CEEF Board members Darryl Ramos-Young (left) and Ray Ng (right) present the CEEF Excellence in Environmental Education junior division award to Ananya Kathhik at the 2014 California State Science Fair. Photo courtesy of the California State Science Fair.

Earlier this year, CEEF had also presented two Excellence in Environmental Education awards at the California State Science Fair on April 29 in Los Angeles.

CEEF Board Members Ray Ng and Darryl Ramos-Young presented the Junior Division Award to Ananya Kathhik, a seventh grade student at Challenger School in Sunnyvale for her project, “A Greener Cleaner: Investigating a Potential Biosorbent for the Removal of Heavy Metals from Aqueous Solutions.”

Stacey S. Sojiri and Kelly Y.Woo, 12th grade students at Palos Verdes Peninsula High School in Rolling Hills Estates, received the Senior Division Award for their project, “The Potential Impact of Hyperion Treatment Plant’s Effluent on the Coastal Environment: Science Influencing Management.” The judges were impressed by the sophisticated environmental applications of complex scientific content, study, research and findings for both winning projects.

CEEF Board members Darryl Ramos-Young (far left) and Ray Ng (far right) present the CEEF Excellence in Environmental Education senior division award to Stacey S. Dojiri and Kelly Y. Woo at the 2014 California State Science Fair.  Photos courtesy of the California State Science Fair.

CEEF Board members Darryl Ramos-Young (far left) and Ray Ng (far right) present the CEEF Excellence in Environmental Education senior division award to Stacey S. Dojiri and Kelly Y. Woo at the 2014 California State Science Fair. Photos courtesy of the California State Science Fair.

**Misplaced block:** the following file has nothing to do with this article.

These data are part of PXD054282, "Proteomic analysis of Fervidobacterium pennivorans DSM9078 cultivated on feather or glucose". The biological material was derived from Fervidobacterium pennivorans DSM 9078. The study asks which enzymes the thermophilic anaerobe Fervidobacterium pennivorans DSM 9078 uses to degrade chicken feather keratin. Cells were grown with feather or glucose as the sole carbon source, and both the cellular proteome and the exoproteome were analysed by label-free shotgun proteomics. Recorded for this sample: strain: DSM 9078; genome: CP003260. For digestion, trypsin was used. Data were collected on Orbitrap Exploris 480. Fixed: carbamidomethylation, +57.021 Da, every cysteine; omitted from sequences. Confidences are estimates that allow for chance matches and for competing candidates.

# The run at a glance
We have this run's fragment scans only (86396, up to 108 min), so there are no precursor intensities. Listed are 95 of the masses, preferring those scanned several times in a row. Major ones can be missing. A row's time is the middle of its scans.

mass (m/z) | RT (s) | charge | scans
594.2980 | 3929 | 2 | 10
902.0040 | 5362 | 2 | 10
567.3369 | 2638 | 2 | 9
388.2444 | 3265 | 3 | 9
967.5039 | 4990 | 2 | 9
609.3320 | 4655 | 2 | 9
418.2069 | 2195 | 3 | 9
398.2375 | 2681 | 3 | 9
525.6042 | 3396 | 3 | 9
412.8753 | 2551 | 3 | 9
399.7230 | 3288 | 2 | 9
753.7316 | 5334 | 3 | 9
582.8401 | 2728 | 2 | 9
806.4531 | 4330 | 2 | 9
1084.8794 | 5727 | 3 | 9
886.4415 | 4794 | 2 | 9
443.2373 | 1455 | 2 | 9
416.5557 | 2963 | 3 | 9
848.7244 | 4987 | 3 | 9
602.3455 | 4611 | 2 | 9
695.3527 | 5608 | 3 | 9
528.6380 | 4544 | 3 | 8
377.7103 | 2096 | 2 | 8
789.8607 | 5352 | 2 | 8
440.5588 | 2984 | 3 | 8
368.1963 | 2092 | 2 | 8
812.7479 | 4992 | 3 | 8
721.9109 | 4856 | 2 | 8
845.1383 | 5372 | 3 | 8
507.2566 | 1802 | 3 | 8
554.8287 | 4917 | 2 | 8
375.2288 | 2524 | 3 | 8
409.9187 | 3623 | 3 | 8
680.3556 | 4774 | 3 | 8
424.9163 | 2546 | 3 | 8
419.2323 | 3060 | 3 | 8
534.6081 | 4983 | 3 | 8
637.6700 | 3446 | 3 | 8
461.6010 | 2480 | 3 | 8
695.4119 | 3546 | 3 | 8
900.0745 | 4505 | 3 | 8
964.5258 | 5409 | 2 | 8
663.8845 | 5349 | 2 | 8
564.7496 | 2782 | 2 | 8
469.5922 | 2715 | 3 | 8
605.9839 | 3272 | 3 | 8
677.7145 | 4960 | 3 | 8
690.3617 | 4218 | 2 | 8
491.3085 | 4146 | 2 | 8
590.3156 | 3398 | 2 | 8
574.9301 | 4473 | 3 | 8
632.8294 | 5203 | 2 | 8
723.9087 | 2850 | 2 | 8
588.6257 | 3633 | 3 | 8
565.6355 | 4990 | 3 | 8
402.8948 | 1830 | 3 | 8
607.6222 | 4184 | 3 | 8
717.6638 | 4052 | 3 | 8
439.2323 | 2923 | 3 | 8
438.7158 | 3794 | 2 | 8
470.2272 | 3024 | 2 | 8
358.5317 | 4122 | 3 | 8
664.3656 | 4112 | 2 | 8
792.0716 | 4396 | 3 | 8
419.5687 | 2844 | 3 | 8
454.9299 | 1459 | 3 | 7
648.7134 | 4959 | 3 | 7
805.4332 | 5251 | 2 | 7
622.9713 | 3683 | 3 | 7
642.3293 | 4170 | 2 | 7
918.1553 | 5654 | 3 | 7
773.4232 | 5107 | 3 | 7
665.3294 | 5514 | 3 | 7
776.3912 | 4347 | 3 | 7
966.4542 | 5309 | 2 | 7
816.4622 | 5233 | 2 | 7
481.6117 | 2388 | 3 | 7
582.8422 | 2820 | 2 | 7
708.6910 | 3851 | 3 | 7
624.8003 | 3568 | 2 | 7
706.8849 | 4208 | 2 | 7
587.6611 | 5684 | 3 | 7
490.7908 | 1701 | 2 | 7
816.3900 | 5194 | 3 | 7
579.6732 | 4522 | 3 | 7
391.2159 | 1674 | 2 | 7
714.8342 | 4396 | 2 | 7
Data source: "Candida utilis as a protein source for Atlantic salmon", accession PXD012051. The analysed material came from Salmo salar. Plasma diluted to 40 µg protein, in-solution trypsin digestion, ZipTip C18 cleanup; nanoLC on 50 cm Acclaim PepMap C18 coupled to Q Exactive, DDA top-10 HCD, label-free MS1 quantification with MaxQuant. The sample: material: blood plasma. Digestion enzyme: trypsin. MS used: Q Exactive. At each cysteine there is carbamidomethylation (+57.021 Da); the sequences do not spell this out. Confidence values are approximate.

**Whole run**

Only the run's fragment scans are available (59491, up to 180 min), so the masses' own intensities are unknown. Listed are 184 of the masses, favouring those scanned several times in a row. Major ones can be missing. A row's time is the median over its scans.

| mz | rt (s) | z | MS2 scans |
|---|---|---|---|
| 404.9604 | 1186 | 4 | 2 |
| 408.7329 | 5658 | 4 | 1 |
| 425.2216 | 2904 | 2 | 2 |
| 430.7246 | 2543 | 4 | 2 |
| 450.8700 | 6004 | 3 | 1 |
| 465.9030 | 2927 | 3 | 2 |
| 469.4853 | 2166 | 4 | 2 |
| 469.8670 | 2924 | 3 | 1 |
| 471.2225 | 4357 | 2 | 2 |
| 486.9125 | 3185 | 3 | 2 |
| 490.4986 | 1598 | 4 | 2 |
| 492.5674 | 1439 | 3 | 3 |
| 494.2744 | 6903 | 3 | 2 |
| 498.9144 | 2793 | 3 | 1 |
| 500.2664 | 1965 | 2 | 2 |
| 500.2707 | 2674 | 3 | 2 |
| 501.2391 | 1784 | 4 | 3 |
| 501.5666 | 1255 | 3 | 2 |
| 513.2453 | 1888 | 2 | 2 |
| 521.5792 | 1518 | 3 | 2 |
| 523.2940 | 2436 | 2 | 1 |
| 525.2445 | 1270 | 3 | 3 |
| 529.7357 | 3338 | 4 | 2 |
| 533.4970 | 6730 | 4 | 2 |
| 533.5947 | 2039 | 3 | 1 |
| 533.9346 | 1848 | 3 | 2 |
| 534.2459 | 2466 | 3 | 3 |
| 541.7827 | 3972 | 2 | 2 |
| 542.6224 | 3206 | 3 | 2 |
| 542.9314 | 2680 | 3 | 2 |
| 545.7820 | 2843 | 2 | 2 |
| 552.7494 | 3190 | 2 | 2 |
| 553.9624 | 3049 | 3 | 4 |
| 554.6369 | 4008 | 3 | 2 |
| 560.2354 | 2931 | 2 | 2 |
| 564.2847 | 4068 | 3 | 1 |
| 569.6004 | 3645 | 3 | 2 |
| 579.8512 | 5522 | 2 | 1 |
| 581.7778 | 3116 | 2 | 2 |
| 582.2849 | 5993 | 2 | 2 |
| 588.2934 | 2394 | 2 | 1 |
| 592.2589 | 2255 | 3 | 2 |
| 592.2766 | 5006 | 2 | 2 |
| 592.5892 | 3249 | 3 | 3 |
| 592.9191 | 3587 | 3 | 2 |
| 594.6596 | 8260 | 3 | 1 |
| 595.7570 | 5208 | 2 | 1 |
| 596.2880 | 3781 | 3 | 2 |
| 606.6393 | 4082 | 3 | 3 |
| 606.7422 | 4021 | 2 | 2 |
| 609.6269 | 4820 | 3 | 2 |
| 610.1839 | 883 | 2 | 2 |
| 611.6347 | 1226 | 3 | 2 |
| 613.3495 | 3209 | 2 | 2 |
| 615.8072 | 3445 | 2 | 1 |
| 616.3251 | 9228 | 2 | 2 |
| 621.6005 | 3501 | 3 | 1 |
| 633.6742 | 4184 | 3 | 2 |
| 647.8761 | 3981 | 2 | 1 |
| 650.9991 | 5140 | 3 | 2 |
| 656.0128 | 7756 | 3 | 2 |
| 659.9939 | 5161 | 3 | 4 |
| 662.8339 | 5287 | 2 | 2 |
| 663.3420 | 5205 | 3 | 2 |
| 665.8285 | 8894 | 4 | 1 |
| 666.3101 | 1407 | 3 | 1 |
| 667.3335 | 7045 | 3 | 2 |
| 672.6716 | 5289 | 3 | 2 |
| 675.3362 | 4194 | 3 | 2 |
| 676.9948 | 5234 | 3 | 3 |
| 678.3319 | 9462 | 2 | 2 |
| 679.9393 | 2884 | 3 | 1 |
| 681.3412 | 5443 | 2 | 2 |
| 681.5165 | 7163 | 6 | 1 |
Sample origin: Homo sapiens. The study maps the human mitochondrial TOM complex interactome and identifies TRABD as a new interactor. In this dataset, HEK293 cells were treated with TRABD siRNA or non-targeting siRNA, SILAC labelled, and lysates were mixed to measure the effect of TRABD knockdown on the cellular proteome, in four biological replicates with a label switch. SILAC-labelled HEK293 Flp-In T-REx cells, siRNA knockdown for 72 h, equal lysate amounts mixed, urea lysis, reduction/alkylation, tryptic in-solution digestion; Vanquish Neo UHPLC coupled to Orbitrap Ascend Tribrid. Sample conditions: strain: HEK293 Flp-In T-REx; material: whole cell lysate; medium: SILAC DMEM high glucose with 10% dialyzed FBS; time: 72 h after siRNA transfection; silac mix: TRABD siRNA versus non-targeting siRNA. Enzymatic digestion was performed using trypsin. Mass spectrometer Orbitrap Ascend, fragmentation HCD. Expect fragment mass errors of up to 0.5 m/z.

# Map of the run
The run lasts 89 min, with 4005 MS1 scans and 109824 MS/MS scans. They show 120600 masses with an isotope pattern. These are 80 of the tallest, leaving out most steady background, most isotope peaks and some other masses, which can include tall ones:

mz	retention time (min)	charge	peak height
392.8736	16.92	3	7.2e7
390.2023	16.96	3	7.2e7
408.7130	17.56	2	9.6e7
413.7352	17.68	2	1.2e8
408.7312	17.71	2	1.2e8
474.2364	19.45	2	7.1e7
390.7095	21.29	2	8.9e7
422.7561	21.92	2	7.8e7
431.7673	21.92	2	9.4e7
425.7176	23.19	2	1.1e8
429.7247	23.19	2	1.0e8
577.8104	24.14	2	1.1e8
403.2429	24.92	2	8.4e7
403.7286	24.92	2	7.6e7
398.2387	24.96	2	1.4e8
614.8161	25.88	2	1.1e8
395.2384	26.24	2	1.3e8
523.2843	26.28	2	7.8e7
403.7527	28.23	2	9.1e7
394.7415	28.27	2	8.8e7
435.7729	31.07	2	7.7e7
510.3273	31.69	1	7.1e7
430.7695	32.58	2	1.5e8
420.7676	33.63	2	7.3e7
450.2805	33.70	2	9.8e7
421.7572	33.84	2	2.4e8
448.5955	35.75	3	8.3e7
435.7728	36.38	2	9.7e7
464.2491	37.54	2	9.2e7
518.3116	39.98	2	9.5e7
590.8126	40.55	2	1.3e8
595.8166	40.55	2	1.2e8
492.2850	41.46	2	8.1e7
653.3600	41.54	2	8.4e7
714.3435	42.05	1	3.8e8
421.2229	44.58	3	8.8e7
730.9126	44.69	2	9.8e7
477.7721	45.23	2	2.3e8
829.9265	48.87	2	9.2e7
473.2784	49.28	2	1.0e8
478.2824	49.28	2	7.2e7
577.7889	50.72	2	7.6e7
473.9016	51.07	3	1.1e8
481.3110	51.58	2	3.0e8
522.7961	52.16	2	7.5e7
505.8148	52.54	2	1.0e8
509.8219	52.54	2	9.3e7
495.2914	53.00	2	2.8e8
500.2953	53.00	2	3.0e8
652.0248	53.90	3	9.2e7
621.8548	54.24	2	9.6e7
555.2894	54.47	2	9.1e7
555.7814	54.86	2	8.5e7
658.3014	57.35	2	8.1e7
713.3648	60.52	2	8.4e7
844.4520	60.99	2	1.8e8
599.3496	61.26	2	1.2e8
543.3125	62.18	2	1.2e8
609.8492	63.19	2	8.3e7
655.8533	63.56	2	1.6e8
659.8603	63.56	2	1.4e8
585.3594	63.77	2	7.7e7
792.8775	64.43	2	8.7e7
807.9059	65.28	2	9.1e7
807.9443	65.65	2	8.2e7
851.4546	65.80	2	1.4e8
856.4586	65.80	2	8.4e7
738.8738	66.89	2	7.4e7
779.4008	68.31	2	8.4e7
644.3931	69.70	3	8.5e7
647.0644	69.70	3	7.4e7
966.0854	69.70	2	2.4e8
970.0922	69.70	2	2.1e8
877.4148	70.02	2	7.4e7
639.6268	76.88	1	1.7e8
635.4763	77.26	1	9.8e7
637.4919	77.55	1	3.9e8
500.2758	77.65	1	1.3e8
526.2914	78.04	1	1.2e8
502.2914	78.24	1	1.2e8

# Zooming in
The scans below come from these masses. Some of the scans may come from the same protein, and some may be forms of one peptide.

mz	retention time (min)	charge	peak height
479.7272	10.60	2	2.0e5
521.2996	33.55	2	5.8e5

One student each in the Junior Division and Senior Division were honored for science projects judged to be the best entries that exemplified the integration of environmental education with California science content. The winning students received a $500 check and certificate of excellence from CEEF.

The California Environmental Education Foundation (CEEF) is a statewide non-profit foundation established at the recommendation of the State Superintendent’s Environmental Education Task Force Steering Committee in 2003. It is a successor organization to the California Energy Education Forum. CEEF envisions the day when high caliber environmental education is fully integrated into the daily experience of all California students. CEEF’s mission is to promote environmental literacy and stewardship by identifying and coordinating efforts that support the highest standards of practice and increasing the flow of focused resources to those efforts.